In 2013, during a 5 month period, Libby Zangle hiked all 2,663 miles of the 2,663 mile Pacific Crest Trail. In 2014 she published Rabid: The Pacific Crest Tail. ‘Cause Therapy Ain’t Working. There was no endorsement from Oprah; Rabid is not on any best seller list. Libby isn’t famous. She isn’t a hero.
If this paragraph sounds familiar to you, then you read my post Wild, the book, where I wrote:
In 1995, during a 3 month period, Cheryl Strayed hiked 1,100 miles of the 2,663 mile Pacific Crest Trail. In 2012 she published Wild: From Lost to Found on the Pacific Crest Trail. After an endorsement from Oprah, Wild topped the best seller lists. Cheryl became famous. She is a hero to many people.
There is no similarity between either women or either book.
Unlike Strayed, Zangle was an experienced backpacker when she started the PCT, she hiked the entire trail, she wasn’t a drug abuser, she wasn’t a promiscuous whore, she had no internal demons, she had a good relationship with her parents, she finished college, she was between jobs, she had money in the bank and a stock portfolio.
A strange thing happened to Zangle on the PCT. Non-thru-hikers assumed that because she was a woman hiking the trail alone, she must be just like Strayed. They would ask her if she was hiking the trail because of Strayed’s book. Zangle had never even heard about the book until after she started her hike.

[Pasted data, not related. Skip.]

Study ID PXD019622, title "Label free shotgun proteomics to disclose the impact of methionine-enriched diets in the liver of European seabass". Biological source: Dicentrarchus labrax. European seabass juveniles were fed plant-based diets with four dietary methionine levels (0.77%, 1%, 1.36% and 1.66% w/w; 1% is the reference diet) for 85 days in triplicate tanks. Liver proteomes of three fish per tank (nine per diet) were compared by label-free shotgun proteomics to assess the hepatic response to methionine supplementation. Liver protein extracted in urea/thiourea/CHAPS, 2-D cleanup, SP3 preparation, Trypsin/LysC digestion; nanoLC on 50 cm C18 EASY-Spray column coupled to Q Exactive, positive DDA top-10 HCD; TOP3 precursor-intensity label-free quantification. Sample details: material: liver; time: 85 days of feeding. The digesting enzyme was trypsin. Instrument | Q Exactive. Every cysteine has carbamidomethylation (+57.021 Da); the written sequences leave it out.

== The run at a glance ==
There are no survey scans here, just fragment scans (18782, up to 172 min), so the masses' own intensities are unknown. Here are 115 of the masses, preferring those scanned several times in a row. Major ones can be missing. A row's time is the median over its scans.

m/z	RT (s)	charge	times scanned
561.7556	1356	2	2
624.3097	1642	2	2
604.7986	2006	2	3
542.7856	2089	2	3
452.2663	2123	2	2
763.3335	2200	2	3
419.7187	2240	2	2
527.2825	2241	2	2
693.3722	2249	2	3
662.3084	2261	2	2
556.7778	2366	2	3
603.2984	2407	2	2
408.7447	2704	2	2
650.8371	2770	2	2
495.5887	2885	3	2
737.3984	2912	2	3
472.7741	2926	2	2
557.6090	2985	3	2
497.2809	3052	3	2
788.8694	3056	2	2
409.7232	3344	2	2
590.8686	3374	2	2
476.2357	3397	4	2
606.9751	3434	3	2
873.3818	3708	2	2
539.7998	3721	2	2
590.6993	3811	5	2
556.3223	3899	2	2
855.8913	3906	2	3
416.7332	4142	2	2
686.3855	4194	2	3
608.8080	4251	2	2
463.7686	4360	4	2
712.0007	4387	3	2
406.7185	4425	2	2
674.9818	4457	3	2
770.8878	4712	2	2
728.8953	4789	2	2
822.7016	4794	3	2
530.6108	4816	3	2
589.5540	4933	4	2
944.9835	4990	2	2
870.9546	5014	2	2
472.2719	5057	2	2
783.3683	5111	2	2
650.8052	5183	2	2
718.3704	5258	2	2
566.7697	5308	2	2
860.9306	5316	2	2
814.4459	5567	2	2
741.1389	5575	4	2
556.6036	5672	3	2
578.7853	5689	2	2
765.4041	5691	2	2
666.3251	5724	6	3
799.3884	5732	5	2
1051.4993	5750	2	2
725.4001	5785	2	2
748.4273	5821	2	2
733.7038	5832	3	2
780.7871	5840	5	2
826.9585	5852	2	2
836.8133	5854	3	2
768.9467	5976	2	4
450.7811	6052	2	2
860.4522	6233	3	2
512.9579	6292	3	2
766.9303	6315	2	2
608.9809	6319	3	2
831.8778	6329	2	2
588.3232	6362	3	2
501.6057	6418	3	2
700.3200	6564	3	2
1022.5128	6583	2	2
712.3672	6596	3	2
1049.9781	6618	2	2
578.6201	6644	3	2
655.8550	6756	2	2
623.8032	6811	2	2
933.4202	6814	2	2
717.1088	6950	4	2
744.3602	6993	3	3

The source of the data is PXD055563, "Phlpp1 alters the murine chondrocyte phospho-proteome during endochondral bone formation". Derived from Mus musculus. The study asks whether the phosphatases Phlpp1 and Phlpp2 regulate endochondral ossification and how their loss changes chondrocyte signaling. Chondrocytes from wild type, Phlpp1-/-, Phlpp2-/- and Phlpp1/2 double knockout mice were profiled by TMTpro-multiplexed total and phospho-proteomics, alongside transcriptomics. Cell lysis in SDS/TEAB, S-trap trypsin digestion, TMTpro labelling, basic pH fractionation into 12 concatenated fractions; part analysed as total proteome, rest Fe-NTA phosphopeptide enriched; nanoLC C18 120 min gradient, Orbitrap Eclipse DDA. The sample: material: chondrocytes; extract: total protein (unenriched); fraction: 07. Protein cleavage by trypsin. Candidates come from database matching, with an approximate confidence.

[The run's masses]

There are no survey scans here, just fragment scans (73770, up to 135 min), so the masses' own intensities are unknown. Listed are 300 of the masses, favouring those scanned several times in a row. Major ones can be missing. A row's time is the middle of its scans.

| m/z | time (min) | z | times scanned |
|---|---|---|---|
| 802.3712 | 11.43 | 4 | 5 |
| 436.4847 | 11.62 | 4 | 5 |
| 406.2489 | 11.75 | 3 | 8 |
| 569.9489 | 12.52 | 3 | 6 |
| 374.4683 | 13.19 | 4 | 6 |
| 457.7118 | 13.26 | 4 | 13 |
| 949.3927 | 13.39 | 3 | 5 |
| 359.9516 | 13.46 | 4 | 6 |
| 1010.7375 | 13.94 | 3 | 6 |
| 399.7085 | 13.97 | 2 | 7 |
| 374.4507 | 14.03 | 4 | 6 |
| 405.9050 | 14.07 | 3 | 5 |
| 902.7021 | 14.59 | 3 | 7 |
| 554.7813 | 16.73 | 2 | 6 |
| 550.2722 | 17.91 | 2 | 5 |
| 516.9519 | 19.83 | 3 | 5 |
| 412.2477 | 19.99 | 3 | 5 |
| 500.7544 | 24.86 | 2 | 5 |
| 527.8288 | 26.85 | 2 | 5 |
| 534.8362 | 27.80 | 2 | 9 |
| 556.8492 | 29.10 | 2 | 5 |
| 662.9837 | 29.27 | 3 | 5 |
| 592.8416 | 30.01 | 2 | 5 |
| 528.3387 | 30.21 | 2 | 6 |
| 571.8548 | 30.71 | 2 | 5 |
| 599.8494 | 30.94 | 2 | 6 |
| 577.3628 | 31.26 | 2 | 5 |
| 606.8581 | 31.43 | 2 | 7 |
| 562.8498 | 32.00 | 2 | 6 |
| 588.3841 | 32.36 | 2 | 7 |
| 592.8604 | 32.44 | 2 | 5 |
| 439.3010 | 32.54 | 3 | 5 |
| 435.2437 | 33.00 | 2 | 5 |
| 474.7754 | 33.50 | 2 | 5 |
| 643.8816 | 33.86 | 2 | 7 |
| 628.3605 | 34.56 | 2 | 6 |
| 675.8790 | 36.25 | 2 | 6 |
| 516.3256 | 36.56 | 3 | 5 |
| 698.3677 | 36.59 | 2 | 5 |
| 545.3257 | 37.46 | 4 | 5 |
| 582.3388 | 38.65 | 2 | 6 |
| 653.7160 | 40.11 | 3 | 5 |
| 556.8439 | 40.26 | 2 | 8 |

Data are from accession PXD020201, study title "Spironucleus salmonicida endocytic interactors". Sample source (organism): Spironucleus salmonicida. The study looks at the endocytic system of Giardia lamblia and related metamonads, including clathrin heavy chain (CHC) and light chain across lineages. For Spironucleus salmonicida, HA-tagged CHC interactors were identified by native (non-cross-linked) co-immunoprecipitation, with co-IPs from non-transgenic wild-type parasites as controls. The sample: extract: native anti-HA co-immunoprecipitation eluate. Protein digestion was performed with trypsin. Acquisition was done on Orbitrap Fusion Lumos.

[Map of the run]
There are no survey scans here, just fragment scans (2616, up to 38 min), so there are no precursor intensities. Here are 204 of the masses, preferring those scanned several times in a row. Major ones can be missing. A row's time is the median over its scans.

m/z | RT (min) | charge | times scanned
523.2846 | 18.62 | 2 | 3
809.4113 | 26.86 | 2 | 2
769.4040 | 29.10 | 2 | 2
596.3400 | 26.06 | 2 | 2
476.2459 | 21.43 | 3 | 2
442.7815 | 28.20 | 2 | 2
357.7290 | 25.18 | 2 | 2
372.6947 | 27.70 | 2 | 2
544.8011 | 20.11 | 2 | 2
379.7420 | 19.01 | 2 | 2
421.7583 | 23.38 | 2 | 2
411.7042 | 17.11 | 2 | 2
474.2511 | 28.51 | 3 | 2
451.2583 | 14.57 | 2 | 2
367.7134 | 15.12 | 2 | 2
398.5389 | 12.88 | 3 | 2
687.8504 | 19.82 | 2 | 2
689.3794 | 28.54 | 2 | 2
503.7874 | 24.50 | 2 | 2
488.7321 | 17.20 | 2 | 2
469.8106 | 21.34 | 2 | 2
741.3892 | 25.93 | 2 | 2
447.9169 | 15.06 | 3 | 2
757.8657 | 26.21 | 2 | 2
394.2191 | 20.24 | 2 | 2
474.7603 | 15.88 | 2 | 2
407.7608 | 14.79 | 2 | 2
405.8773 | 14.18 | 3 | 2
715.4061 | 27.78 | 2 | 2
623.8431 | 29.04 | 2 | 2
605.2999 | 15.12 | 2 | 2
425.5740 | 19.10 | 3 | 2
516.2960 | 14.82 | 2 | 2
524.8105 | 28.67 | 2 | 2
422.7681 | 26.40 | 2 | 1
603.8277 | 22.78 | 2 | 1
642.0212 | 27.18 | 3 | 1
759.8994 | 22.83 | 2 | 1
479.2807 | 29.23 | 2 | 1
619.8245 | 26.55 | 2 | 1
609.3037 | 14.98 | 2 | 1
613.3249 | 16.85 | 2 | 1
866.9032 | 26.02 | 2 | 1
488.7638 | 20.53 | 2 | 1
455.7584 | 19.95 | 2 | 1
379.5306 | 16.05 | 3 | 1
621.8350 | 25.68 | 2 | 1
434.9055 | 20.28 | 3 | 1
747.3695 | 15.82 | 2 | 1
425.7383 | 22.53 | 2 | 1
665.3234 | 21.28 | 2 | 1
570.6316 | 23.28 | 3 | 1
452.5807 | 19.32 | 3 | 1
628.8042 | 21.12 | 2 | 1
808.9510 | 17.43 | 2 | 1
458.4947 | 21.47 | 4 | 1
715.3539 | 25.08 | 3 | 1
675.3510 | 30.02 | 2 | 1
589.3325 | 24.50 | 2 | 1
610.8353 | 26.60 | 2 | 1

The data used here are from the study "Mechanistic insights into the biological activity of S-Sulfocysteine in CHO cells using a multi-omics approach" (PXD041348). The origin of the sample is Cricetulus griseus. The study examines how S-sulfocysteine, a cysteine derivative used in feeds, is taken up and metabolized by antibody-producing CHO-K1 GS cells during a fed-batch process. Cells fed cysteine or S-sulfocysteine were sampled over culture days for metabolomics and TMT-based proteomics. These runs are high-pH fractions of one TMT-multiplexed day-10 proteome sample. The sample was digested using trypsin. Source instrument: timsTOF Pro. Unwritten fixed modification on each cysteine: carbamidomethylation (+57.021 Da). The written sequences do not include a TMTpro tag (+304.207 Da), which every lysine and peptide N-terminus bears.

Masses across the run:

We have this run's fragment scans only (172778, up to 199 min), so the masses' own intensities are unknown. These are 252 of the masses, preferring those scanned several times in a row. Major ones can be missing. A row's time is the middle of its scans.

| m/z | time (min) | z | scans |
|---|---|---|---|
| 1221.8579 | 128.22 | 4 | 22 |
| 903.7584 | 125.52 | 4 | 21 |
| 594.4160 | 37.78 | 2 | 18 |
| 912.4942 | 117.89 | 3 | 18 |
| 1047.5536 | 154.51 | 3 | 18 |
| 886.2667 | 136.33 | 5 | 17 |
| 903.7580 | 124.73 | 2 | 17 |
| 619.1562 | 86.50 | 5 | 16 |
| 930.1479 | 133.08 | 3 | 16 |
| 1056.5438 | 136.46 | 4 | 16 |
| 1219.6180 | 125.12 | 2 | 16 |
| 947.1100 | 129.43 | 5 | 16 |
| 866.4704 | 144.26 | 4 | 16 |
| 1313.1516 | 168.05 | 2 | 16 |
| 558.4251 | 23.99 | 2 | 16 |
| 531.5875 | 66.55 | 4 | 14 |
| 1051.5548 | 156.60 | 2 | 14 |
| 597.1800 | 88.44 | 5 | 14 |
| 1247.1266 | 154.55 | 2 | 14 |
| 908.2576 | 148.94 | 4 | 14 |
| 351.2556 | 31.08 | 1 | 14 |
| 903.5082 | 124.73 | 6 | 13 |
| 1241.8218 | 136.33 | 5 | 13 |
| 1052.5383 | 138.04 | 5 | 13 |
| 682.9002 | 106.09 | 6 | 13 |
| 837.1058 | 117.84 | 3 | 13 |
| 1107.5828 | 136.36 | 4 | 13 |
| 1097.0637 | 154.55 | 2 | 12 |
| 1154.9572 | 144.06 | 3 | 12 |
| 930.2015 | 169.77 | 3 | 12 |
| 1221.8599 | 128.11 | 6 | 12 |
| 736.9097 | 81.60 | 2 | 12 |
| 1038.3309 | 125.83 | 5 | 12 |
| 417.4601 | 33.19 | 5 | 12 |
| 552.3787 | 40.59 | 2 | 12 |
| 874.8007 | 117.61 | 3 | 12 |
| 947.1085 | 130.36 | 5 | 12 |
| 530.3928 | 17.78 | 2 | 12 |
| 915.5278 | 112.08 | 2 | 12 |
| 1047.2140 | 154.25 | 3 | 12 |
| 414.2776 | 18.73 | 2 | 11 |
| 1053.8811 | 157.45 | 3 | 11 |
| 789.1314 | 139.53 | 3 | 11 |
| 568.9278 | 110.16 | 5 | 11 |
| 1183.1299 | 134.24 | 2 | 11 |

Based on the crazy questions people would ask her, she decided Wild must be about a whacked out person, and before she finished the trail or even read the book, she decided to write a parody of Wild.
Rabid, the book is that parody. Zangle, like Strayed, begins the book in Tehachapi, California, the starting point of Strayed’s hike, although Zangle’s hike started in Campo, hundreds of miles south and the actual starting point of the PCT.
The passages in Strayed’s book that I really hated are the same ones Zangle recounts in paradoxical form.
I don’t know if Zangle is the author’s real name or if she really hiked the PCT, but I am fairly certain she did. There is too much in the book that is accurate and would written by an actual thru-hiker.
The book is a quick read and it is hilarious.
If you have never done a long hike and/or didn’t read Wild, you won’t “get it.” If you liked Wild, don’t read Rabid – you won’t like. If you are a long distance backpacker and hated Wild, you are going to love Rabid.
Just like a DVD that has bonus sections, the last chapter in Rabid is a “Bonus Chapter.” It is Zangle’s hike through Washington state, another section Strayed didn’t walk, but Zangle did. It is a nice finishing touch.
Unlike Wild, the only place you can buy Zangle’s book is on Amazon as a Kindle edition. If you want more information, as usual, Google is your friend.